Spectator on facebook

Spectator on facebook

Coalition plight eases

COALITION partners have managed to reach
agreement despite what has been perceived as a major coalition crisis marked by one of the four partners, the
New Citizen's Alliance (ANO), standing against the remaining three ruling parties.
After a six-week summer break, the coalition council meeting between members of the ruling parties took place
on August 19 with Prime Minister Mikuláš Dzurinda announcing that "all four partners agreed that during the
remaining election term we want to abide by the rules of the coalition agreement".


ANO makes temporary peace with its ruling partners, but internal rifts jeopardise party

stability

photo: TASR

COALITION partners have managed to reach agreement despite what has

been perceived as a major coalition crisis marked by one of the four partners, the New Citizen's Alliance (ANO),

standing against the remaining three ruling parties.

After a six-week summer break, the coalition council meeting between members of the ruling parties took place

on August 19 with Prime Minister Mikuláš Dzurinda announcing that "all four partners agreed that during the

remaining election term we want to abide by the rules of the coalition agreement".

The agreement stipulates the rules of coalition cooperation and states, among other clauses, that no ruling partner

should join with the parliamentary opposition to push through laws against the will of the rest of the coalition.

A couple of hours before the crucial coalition meeting, representatives from three of the four parties sharing

power - the Slovak Democratic and Christian Union (SDKÚ), the Christian Democrats (KDH), and Hungarian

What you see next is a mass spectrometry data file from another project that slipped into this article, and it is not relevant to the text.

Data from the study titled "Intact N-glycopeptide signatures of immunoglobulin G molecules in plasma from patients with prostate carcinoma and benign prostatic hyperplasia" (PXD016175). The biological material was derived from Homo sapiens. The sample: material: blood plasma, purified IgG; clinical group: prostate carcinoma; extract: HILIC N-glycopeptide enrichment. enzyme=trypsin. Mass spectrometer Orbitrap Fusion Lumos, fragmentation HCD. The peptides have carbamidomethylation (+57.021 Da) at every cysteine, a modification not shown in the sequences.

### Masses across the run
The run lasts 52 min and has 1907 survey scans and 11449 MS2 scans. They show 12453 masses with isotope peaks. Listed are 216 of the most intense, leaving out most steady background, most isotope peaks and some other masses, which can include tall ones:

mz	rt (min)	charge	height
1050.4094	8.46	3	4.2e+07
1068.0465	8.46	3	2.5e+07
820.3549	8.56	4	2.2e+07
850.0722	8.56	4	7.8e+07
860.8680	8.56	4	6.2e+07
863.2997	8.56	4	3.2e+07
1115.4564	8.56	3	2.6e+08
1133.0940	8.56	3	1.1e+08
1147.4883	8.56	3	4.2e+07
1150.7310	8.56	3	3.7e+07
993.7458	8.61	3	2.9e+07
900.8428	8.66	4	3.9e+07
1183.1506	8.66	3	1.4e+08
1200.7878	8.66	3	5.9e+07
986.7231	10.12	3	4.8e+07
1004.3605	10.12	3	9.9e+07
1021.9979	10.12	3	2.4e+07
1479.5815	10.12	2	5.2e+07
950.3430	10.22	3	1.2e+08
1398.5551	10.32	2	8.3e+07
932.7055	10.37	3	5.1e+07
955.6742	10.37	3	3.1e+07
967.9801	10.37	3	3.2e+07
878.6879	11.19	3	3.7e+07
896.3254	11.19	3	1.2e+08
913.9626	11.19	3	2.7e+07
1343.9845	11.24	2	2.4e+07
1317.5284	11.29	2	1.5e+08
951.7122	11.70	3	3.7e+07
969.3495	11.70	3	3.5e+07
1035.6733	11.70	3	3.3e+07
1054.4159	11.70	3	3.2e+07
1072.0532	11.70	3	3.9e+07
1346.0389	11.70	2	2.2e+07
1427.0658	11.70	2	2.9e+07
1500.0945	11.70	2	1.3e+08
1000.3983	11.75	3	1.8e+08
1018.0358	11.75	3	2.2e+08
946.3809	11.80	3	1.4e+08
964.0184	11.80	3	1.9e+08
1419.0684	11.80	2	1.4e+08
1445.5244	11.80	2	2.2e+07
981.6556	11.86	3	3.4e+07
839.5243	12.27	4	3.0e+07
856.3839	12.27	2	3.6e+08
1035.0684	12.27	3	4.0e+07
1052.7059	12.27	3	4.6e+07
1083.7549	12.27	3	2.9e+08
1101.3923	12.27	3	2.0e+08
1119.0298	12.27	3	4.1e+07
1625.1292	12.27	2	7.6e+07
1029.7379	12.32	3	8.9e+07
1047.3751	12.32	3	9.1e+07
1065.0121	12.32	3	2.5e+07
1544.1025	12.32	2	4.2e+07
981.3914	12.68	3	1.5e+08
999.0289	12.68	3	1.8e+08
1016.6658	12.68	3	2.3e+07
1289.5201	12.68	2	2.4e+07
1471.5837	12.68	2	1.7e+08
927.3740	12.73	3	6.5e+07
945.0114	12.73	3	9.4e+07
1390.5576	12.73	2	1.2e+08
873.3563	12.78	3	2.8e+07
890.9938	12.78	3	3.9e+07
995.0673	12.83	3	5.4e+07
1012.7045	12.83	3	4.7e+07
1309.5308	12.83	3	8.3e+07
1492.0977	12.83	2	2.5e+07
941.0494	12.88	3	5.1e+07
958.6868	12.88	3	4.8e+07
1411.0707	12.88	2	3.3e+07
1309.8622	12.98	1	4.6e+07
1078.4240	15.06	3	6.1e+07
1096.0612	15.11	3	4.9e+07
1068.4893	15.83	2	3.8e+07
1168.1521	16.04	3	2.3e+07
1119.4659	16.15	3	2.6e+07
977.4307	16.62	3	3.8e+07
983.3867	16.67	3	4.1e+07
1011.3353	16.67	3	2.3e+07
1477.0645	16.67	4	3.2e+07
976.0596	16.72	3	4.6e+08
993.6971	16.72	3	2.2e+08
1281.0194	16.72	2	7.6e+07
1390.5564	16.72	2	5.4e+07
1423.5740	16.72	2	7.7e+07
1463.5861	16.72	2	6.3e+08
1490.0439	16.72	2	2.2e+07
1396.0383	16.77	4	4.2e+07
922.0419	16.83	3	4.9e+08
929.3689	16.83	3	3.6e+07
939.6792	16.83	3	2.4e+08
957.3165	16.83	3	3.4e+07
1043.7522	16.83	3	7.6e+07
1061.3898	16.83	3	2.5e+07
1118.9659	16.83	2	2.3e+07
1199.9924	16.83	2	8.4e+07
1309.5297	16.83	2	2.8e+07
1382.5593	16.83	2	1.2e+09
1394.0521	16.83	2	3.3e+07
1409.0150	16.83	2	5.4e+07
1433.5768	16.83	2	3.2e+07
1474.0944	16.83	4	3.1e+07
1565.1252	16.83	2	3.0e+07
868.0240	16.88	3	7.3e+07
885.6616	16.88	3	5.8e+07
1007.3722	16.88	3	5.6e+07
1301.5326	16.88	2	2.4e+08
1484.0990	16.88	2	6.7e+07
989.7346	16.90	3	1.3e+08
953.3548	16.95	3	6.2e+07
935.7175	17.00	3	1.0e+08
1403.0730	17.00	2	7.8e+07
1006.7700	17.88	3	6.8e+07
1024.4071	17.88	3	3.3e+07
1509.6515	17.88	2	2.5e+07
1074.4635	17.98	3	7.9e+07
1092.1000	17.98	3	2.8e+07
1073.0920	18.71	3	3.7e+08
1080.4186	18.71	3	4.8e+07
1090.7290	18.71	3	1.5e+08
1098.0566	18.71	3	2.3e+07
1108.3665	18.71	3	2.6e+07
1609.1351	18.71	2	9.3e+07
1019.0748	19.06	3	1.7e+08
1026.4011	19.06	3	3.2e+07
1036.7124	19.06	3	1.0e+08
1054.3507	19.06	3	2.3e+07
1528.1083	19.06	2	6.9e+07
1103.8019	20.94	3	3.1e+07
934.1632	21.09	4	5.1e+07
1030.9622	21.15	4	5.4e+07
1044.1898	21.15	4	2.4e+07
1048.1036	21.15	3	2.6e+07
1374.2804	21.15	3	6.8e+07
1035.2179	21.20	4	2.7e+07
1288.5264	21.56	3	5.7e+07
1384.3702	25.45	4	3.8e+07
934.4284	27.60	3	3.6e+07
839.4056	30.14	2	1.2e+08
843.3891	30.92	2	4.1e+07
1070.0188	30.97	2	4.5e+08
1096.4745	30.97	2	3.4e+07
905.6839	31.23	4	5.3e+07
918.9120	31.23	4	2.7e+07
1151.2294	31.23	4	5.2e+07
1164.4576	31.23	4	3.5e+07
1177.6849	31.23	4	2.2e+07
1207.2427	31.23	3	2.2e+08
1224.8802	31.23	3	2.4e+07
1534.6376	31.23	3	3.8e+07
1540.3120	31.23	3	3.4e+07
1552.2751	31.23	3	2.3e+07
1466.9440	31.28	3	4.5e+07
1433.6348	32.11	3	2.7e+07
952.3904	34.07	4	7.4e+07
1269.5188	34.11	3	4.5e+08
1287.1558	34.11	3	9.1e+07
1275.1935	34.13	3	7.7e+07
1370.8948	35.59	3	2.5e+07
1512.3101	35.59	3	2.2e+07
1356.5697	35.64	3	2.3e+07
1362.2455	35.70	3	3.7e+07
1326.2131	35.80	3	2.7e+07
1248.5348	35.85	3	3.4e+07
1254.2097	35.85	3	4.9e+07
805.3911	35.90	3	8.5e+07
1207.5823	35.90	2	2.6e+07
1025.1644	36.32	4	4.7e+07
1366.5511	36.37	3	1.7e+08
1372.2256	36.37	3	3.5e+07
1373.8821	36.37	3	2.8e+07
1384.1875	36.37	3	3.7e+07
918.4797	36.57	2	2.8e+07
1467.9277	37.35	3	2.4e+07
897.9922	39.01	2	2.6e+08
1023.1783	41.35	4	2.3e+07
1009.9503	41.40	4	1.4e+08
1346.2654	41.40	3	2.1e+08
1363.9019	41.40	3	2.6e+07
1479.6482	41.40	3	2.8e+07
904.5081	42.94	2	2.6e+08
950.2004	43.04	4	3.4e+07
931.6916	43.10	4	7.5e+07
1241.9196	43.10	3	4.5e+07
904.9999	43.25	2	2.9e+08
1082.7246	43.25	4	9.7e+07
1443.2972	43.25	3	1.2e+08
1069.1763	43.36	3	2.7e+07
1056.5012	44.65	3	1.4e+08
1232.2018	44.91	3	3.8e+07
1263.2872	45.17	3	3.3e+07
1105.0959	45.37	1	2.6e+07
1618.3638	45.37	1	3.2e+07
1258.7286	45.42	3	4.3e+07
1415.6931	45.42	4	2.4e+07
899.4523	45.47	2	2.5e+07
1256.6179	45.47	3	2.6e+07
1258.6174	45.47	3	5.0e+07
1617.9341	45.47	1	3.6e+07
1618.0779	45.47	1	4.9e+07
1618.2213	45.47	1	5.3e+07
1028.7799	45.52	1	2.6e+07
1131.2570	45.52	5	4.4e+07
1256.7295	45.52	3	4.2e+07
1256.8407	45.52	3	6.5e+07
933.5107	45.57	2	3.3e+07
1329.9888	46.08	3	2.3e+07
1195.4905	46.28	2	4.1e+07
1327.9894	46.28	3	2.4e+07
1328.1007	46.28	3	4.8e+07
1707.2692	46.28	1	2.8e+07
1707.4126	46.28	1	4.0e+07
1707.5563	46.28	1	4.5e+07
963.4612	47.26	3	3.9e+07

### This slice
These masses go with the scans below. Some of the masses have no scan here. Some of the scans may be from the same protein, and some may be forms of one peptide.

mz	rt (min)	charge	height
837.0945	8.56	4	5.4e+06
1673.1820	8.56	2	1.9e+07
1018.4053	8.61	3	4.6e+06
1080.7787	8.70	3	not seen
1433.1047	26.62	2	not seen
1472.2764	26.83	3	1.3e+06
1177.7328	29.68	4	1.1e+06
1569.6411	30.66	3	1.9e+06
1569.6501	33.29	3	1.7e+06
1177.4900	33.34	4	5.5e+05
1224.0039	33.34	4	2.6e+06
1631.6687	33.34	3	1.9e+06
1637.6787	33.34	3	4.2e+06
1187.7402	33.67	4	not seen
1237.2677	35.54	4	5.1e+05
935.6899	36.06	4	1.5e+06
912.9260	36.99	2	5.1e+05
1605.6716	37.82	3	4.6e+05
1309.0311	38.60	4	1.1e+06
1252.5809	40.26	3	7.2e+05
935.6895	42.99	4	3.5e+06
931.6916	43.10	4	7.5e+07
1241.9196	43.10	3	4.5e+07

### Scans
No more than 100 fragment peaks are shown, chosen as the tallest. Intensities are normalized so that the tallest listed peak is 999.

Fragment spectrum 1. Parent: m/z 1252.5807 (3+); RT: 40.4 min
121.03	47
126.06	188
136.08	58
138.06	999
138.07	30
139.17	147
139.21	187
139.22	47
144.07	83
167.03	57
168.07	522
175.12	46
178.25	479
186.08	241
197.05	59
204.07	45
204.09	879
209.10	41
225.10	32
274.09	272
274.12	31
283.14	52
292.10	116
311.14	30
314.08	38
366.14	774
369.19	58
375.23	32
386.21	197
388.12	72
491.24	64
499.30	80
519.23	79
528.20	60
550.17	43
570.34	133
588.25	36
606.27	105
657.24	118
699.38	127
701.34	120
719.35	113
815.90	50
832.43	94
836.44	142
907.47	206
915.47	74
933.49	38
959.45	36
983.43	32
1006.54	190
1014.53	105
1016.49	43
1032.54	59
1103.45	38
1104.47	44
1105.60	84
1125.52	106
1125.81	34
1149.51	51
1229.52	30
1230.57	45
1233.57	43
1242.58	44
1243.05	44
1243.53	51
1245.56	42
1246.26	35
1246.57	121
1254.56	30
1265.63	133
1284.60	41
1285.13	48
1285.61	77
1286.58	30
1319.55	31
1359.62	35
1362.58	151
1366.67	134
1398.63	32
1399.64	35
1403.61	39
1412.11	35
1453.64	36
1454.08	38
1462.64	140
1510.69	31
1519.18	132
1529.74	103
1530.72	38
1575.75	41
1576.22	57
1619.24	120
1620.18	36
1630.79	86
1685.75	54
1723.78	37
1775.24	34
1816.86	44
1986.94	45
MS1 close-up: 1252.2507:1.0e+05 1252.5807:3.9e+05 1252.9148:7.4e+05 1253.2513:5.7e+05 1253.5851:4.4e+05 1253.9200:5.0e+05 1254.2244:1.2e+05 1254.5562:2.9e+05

Coalition (SMK) - met with Vojtech Tkáč, People's Union (ĽÚ) leader and former member of the Movement for

a Democratic Slovakia (HZDS). The fourth coalition member, ANO, did not attend the meeting.

Before meeting with Tkáč, Dzurinda had even warned ANO boss Pavol Rusko that he would not feel any

obligations to the party if it continued to break the coalition agreement by voting with the opposition. Rusko

suggested that his coalition partners wanted to threaten him by suggesting that they had already found a "willing

partner".

The only issue that the coalition meeting has left open is the draft amendment to the country's abortion law

proposed by ANO. President Rudolf Schuster vetoed the law in July, and a repeated vote on the legislation will

be held in September.

Analysts noted that problems could still arise in September if ANO insists on once more voting in favour of the

legislation, which would mean joining with the opposition. The co-ruling Christian Democrats, who oppose the

law, said earlier this year that if the legislation takes effect, it would appeal to the prime minister to recall all

ANO ministers from government.

Dzurinda hinted that a possible solution to the dispute was on the way.

ANO's proposed legislation would insert the possibility of abortions to be carried out by week 24 of pregnancy

in case of serious genetic damages in the foetus, currently only allowed on the basis of a health ministry's

directive, into the proper abortions law.

The guideline, as well as some aspects of the law itself, are currently being studied by the Constitutional Court,

which is expected to reach a verdict in September. ANO said their amendment was meant to prevent abortions

on genetic grounds from being banned by the court.

According to Dzurinda, it is possible that the ruling partners will jointly agree to wait for the Constitutional

Court verdict before the second vote on the ANO-proposed legislation.

Reaching a unanimous settlement may prove problematic. Ľubomír Lintner, head of ANO's parliamentary